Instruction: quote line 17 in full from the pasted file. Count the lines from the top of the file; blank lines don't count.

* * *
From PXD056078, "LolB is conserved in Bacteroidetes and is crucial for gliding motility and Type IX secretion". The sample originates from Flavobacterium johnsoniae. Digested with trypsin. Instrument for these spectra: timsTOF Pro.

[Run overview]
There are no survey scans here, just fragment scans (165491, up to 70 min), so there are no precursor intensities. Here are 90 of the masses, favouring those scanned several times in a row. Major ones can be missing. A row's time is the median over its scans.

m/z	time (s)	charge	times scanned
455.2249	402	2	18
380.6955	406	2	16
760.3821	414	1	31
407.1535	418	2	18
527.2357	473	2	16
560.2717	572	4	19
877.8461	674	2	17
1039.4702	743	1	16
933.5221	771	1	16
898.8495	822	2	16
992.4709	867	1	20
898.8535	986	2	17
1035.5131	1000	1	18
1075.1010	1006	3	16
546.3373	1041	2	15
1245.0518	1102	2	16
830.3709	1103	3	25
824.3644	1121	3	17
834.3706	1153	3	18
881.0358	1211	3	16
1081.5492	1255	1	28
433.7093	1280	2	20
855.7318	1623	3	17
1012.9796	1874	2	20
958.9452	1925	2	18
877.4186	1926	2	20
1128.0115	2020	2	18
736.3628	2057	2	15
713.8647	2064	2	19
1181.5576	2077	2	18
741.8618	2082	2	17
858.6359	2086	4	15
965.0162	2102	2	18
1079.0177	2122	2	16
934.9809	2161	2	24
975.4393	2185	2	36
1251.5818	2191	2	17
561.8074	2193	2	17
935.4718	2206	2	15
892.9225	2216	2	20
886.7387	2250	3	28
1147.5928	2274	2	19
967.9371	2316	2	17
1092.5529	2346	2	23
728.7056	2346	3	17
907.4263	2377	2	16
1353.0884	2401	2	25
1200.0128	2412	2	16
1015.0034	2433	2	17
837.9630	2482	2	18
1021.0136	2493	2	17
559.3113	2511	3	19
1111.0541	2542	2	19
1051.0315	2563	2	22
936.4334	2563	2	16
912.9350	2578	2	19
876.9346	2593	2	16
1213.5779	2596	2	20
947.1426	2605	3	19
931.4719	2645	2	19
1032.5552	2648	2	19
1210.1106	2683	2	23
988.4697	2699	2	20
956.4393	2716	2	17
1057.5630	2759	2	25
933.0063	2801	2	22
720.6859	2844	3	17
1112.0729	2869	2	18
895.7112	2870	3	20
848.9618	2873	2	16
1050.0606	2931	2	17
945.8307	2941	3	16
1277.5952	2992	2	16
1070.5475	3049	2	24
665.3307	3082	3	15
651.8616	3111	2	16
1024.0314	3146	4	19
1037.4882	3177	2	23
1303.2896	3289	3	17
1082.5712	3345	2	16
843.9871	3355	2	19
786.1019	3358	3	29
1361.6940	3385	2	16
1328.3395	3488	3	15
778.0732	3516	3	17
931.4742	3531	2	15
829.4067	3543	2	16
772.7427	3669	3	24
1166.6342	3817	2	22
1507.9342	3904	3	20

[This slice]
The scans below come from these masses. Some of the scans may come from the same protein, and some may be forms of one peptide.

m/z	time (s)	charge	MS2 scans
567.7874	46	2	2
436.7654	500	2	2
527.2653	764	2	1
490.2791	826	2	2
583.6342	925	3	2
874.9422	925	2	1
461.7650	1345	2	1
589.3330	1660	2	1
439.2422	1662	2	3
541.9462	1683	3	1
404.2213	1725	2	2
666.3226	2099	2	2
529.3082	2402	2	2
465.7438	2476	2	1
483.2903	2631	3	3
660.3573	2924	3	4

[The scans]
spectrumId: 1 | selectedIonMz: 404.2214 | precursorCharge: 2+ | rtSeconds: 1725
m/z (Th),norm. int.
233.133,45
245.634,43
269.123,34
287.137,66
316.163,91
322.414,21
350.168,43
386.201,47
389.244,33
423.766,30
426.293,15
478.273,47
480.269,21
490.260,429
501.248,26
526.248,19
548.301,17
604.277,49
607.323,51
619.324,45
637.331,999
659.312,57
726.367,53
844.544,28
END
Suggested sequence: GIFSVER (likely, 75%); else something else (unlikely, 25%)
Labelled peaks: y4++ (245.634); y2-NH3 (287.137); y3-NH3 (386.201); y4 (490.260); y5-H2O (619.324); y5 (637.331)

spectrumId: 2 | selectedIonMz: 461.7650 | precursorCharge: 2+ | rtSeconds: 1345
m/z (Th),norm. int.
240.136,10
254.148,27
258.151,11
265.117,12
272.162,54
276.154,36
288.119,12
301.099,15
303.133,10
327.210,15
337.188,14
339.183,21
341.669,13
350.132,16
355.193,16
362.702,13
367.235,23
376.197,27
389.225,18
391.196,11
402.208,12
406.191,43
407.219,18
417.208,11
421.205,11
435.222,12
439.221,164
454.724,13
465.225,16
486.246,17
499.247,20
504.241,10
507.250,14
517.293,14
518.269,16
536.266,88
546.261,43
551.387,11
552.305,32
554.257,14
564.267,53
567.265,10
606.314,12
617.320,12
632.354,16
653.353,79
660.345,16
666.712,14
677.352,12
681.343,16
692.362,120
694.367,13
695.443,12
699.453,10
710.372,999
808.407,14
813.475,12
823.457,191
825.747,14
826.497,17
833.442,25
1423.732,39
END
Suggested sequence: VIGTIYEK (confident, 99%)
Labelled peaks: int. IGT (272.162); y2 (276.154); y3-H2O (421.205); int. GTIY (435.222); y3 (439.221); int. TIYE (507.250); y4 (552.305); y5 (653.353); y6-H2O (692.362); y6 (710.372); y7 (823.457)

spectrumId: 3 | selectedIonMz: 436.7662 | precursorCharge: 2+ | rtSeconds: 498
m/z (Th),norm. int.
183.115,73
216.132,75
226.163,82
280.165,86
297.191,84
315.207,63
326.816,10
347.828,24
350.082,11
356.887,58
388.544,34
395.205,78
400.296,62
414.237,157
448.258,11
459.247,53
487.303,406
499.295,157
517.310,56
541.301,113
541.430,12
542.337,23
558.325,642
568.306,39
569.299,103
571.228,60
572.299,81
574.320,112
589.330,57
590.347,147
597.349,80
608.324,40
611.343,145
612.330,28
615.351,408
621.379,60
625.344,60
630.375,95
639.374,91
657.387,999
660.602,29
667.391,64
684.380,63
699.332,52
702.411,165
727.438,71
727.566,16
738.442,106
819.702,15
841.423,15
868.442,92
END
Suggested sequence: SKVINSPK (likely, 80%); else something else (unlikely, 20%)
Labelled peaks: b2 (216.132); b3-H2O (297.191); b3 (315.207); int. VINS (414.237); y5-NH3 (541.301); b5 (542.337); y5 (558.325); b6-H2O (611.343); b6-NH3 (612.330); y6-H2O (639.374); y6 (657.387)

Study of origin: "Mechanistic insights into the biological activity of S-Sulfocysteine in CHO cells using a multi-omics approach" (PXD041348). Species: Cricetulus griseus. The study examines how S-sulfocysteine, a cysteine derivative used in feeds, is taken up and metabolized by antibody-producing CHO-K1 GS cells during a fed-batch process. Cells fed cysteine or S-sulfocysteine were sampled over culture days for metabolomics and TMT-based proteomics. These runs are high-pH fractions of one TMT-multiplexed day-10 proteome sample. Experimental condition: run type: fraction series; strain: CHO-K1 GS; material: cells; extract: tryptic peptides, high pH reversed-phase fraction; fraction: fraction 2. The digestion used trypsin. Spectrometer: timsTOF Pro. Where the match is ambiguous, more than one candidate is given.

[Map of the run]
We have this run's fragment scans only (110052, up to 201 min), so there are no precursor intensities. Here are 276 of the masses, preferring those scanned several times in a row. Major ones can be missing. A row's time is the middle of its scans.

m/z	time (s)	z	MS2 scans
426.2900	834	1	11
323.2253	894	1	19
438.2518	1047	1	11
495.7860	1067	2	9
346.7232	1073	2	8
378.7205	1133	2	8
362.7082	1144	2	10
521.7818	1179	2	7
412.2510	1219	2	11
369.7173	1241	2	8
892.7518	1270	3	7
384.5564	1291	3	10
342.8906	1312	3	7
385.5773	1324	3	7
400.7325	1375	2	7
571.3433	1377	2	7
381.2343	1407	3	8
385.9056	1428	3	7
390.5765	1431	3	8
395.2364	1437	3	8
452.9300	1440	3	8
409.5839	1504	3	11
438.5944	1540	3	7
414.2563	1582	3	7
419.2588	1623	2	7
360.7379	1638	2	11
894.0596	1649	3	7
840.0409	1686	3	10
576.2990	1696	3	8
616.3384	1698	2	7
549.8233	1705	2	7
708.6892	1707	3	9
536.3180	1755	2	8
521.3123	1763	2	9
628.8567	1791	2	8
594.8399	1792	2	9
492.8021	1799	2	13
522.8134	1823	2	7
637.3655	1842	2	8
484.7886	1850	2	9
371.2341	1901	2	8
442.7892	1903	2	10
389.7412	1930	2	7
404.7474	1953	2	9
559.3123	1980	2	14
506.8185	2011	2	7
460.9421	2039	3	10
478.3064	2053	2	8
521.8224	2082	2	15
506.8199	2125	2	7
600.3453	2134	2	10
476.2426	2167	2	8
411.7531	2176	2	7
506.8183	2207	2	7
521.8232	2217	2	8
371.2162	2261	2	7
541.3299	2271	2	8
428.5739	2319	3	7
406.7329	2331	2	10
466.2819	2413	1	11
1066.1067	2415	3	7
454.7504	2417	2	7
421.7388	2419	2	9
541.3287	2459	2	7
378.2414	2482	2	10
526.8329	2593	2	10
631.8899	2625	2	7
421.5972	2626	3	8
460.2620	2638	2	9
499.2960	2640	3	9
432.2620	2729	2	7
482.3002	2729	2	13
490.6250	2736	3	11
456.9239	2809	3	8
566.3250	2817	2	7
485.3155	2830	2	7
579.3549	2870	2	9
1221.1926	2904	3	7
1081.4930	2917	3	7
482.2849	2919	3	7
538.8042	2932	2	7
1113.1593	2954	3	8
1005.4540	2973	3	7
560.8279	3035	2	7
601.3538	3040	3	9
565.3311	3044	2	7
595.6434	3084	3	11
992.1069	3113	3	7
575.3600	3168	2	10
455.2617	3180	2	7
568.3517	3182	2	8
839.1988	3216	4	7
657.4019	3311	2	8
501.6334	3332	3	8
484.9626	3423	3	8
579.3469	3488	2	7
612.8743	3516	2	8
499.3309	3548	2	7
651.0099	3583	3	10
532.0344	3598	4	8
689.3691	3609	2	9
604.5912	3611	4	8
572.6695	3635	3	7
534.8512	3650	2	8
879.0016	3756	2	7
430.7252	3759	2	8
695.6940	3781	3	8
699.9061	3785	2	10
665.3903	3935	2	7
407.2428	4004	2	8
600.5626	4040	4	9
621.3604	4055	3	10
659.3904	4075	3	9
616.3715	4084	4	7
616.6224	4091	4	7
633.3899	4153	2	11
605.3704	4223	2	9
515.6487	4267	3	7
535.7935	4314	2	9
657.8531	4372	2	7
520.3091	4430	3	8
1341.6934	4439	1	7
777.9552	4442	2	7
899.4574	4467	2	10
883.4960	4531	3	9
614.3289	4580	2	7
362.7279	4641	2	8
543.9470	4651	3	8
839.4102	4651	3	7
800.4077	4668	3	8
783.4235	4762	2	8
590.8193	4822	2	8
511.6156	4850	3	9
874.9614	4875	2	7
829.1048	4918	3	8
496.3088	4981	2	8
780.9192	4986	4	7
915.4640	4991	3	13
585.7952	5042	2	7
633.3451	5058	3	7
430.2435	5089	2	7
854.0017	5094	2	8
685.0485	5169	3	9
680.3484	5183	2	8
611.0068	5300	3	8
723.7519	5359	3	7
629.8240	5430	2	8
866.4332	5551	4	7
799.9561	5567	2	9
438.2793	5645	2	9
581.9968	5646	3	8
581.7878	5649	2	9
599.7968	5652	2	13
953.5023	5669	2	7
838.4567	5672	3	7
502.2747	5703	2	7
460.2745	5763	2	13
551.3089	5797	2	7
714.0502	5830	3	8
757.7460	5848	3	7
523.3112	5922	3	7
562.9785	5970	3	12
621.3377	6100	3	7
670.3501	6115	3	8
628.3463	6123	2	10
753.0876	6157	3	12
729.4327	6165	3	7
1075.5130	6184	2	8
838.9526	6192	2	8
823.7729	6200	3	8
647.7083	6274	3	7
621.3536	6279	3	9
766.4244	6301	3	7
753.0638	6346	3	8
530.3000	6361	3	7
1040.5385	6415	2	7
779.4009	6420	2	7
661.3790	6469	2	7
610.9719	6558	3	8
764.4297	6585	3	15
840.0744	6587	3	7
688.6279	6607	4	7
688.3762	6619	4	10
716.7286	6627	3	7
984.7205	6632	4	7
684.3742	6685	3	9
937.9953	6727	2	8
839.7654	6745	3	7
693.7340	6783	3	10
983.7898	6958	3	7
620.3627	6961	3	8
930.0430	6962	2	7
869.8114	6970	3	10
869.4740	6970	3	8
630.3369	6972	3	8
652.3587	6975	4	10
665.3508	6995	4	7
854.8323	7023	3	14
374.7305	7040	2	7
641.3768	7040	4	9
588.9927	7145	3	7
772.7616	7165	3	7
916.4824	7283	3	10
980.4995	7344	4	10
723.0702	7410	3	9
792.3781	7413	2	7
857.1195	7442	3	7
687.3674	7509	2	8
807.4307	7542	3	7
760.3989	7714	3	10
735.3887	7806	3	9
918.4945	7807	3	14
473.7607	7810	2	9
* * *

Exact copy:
1035.5131	1000	1	18